Okay, so I lied. This is actually the first part of the first chapter. Fact is, I went in to do one final draft before pub-date and I had a horrifying realization: this is, aside from the prologue, the first part of my first novel, and I do not like it.
I just don’t.
I know there’s too much dialogue, but I don’t think that’s what’s killing me. Yes, they coldly dispatch some people, but that’s sort of what they do. If you’ve got any suggestions, help me out. Aurian needs you, in the sad puppy-dog sort of way he tends to need people.
Aurian gazed down the length of the blade to the knotty hand grasping it, and beyond there to the dirt-streaked face of the bandit currently holding him up.
“I said,” Aurian repeated patiently, “what money?”
“Don’t get yourself killed, laddie. There’s got to be some money in this shitheap. Couple coppers socked away, antique glassware–whatever you’ve got. If you ain’t got nothing, we’ll just slit your throat and sell your corpus to the necromancers down the road. All the same to us.”
The blade at his throat pressed a little deeper. Aurian swallowed, with some difficulty.
“Look where this inn is situated. We haven’t seen a traveler in months. We’ve got a few pigs in the yard and a few chickens. About half a barrel of ale. That’s it.”
“Don’t lie to me, now!” Spit flecked Aurian’s face, as well as a few droplets of red–the bandit had finally worked up nerve to press the sword deep enough to draw blood. Aurian ignored the pain, took deep measured breaths. The bandit’s two friends, every bit as dusty and mustaschioed as the bandit himself, were beginning to look nervous. Aurian was willing to bet none of them had ever killed a man before–hells, if the weather had been better, they’d probably still be on their farms with their fathers, and the nasty-looking machetes at their sides would still be used for clearing brush.
These times made men desperate, they did.
Which was none of Aurian’s business.
“Look,” he said at last, allowing his voice to quaver slightly. “All right, you’ve got me. My wife keeps a sack of coppers on her–supposed to last us the winter, they were. You’re welcome to ’em. Just leave us in peace.”
“Maybe,” the lead bandit said curtly. “Maybe not. Where’s the lady?”
The pressure on his throat lightened. The bandit resheathed his sword. “Call her.”
“Jin,” Aurian called. “Oh, Jin! We have visitors.”
“Fuck off,” came Jin’s voice from above, thickly. Aurian was willing to bet she had been sound asleep.
The bandits chuckled. “Right proper and obedient, that one,” one of the two lesser bandits snickered. Aurian phrased his request carefully:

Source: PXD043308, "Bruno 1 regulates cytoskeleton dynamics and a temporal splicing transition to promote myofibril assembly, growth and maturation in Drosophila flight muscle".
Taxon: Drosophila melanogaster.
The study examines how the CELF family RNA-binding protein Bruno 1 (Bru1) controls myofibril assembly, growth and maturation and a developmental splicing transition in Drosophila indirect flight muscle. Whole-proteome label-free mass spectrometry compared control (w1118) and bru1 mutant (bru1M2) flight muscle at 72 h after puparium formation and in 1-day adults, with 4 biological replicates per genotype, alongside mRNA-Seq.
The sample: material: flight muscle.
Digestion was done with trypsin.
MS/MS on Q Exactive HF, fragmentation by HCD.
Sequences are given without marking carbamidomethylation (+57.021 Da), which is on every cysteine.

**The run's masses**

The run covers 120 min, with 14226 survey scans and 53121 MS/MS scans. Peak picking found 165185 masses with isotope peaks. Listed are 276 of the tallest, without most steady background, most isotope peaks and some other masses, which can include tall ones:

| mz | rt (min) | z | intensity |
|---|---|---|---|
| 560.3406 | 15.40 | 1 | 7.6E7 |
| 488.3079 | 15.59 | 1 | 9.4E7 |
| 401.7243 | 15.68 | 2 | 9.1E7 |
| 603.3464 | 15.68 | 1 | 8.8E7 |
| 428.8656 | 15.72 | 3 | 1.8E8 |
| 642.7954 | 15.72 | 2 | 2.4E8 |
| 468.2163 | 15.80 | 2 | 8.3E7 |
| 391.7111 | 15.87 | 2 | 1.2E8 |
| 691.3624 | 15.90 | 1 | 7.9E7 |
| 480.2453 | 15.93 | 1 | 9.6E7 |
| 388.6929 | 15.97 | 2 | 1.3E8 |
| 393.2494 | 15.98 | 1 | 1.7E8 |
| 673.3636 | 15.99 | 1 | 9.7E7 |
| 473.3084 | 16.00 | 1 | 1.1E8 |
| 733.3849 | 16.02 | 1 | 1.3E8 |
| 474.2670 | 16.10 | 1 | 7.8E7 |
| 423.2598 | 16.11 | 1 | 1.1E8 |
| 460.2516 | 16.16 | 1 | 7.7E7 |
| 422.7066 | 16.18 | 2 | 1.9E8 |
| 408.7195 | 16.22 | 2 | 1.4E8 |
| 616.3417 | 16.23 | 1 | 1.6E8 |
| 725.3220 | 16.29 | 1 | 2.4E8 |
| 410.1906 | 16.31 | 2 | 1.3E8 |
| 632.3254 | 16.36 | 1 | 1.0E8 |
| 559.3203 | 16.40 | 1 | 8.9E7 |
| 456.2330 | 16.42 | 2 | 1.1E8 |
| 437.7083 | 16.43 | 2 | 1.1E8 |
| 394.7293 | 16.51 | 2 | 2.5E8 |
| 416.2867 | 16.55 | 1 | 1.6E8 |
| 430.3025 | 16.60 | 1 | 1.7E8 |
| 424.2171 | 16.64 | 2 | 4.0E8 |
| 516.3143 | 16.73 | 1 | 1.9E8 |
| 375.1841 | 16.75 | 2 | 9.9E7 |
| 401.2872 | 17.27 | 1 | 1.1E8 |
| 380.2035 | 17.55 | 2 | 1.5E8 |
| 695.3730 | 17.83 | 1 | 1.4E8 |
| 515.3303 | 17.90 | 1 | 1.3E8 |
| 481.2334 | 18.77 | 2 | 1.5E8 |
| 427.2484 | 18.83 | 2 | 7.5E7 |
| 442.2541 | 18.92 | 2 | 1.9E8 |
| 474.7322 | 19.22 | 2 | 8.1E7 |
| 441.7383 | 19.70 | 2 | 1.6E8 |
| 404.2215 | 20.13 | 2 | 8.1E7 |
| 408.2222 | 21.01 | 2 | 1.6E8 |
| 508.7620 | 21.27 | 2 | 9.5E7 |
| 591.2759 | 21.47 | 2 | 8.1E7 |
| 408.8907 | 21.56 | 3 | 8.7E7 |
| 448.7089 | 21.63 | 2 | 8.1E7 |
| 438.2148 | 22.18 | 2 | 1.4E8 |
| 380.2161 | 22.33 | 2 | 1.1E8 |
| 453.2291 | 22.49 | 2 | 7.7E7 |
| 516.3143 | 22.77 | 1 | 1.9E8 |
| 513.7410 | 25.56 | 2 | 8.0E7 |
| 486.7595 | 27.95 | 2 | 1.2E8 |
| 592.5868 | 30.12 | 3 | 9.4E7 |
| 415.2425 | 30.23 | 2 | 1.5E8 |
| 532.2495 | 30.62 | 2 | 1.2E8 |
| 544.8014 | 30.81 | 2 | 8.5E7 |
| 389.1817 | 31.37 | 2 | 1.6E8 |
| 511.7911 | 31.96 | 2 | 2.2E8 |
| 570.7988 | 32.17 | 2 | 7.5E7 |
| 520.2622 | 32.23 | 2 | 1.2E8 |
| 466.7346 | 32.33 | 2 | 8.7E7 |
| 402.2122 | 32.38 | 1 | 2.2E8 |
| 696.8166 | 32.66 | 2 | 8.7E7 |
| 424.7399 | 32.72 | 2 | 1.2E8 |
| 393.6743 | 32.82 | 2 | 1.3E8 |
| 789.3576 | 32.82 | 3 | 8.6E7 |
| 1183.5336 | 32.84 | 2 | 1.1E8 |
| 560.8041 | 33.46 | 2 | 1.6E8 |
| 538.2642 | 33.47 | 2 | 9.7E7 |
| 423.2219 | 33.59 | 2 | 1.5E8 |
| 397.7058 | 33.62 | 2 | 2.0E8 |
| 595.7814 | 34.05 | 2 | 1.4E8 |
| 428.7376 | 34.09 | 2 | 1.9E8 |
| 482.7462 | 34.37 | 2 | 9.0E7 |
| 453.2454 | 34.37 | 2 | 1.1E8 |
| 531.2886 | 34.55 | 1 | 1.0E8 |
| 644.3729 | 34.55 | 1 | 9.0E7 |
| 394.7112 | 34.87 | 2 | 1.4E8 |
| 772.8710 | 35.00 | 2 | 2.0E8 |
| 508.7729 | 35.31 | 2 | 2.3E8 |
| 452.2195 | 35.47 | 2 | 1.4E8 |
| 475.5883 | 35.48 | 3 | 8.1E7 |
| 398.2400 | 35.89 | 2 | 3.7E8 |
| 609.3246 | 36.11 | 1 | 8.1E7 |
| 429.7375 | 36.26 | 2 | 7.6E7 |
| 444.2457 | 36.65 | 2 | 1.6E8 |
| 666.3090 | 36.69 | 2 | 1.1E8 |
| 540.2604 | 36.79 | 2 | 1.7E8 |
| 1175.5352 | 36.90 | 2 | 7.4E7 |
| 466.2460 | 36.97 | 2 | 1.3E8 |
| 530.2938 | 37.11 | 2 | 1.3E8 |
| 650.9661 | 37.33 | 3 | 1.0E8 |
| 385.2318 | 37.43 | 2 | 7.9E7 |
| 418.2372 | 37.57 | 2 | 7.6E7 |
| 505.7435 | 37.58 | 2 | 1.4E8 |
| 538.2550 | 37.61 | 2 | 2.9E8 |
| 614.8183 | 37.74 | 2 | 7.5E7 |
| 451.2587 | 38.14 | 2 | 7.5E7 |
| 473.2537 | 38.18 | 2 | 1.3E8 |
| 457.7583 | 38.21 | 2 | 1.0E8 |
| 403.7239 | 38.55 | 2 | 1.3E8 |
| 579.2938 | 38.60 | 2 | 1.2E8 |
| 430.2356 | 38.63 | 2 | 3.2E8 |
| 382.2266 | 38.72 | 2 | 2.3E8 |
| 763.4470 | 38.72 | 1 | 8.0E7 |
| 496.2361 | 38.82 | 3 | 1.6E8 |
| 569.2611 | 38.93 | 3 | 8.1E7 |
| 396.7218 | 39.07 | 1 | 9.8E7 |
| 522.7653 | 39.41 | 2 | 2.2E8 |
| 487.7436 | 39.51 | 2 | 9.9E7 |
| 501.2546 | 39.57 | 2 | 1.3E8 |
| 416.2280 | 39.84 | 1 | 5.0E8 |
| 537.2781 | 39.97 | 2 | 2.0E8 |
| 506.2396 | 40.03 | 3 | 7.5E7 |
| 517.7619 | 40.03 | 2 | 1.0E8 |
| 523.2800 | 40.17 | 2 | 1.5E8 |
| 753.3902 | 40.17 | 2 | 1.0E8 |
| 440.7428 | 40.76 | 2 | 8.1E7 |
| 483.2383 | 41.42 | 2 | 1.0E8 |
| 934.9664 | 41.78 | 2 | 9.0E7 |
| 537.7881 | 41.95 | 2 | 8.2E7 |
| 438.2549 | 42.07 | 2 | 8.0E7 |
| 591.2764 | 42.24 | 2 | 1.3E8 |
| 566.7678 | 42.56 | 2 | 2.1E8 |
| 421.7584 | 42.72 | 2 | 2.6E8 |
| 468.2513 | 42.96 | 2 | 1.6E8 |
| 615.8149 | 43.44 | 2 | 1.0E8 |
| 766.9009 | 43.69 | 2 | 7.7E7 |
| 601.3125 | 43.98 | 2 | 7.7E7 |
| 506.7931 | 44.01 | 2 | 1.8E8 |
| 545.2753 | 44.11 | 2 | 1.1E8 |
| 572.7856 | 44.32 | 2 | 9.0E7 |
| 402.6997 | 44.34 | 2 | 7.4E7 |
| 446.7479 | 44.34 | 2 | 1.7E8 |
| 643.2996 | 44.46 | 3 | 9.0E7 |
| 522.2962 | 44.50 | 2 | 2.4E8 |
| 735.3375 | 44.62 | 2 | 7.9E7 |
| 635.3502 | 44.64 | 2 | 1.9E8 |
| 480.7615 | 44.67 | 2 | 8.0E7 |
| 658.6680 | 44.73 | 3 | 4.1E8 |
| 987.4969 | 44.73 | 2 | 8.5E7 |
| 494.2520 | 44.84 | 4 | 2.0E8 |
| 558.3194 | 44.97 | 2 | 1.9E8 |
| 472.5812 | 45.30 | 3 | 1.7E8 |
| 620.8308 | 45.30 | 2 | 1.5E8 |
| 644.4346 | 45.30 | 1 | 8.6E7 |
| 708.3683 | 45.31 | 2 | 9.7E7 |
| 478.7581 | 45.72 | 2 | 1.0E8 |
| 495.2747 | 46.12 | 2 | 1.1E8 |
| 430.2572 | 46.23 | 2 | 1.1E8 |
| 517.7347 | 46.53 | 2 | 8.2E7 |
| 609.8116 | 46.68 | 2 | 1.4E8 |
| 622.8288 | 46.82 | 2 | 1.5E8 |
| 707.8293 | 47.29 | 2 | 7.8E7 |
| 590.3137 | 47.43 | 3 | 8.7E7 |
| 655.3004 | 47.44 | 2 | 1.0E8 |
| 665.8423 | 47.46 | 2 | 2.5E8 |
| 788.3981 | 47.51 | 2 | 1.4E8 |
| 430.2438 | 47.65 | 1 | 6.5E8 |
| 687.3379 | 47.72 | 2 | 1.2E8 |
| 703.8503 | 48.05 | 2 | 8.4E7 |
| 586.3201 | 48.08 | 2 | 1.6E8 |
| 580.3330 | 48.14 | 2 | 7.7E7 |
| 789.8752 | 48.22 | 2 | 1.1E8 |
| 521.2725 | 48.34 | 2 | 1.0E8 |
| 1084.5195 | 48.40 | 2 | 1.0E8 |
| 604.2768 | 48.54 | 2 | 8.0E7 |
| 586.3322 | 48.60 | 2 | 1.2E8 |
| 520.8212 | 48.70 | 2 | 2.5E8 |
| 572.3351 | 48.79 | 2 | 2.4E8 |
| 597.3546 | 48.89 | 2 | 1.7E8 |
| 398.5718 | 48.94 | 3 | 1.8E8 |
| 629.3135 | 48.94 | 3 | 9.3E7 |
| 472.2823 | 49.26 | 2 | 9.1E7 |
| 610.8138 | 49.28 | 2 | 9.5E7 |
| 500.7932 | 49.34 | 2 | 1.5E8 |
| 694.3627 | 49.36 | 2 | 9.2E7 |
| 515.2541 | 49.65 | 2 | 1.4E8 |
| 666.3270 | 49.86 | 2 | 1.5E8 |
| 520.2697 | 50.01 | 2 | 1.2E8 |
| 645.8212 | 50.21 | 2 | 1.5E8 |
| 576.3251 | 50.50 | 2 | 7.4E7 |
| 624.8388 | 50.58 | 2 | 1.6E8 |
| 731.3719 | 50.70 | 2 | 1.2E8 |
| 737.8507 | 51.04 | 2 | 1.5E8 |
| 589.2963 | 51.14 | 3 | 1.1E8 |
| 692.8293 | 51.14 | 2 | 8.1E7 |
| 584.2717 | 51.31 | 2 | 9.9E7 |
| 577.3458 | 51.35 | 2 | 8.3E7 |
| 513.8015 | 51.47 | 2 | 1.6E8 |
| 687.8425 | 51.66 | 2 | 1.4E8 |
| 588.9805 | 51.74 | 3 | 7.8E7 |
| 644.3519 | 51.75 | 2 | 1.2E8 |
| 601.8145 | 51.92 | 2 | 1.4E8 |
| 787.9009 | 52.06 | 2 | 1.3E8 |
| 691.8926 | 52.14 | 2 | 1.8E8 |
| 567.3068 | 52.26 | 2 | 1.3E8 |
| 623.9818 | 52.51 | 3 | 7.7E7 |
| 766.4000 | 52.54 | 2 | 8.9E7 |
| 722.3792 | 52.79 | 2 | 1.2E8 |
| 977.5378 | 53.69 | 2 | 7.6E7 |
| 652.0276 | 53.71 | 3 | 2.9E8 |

“Jin. These gentlemen are interested in some of your coppers.”
“Are they now?” The voice had brightened considerably. A door creaked, followed by a familiar lithe step, joined by a series of creaks as Jin took the stairs down.
Aurian was not facing the right direction to see her, but he could tell from the guffaws of the bandits when she was in view.
“Aithar’s hells, laddie, that’s your wife?” said the lead bandit. “Where’d you find her, hanging in a butcher’s shoppe?”
“Oh, now,” Jin said pleasantly. “You shouldn’t have said that. I was planning on leaving you alive.”
There was the sliding ring of drawn steel, and a few soft rushed footsteps. There was a choking sound. The bandit in front of him went stiff as a red wet rose blossomed in the center of his chest, tipped by the point of a sword. He slumped.
With a vicious kick, Jin Grewler slid him off her sword and onto the bodies of his cohorts. She wiped her sword distractedly on his tunic.
‘Hello, my darling dingleberry,” she said cheerfully. “My precious puking pearl. My salubrious swine. My–”
“Enough!” Aurian grinned. “I truly thought we might be fucked, this time. I thought you’d really gone to sleep up there.”
“I did.” She bent, began to rifle through the purses of the deceased. “What, you don’t think I’d rise to the sound of my hubby-wubby calling?”
Aurian laughed in spite of himself. “Of course you would, my purest puddin’ pumpkin. Of course you would.”
“Augh, don’t do it to me. Makes my skin bloody well crawl, so it does.” She found a purse that jingled, pouring copper coins into her hand. “Good take on these bastards. Fourteen copper.”
“About time somebody beat ’em at their own game. Toss it in with the rest, I guess.”
“Which board is it, again?”
“Third from the welcome mat. Step on it, it’ll sound hollow.”
As she stepped, listened, and cursed, Aurian took the moment to stretch, blot the small wound at his throat with the back of his hand, and look at his wife.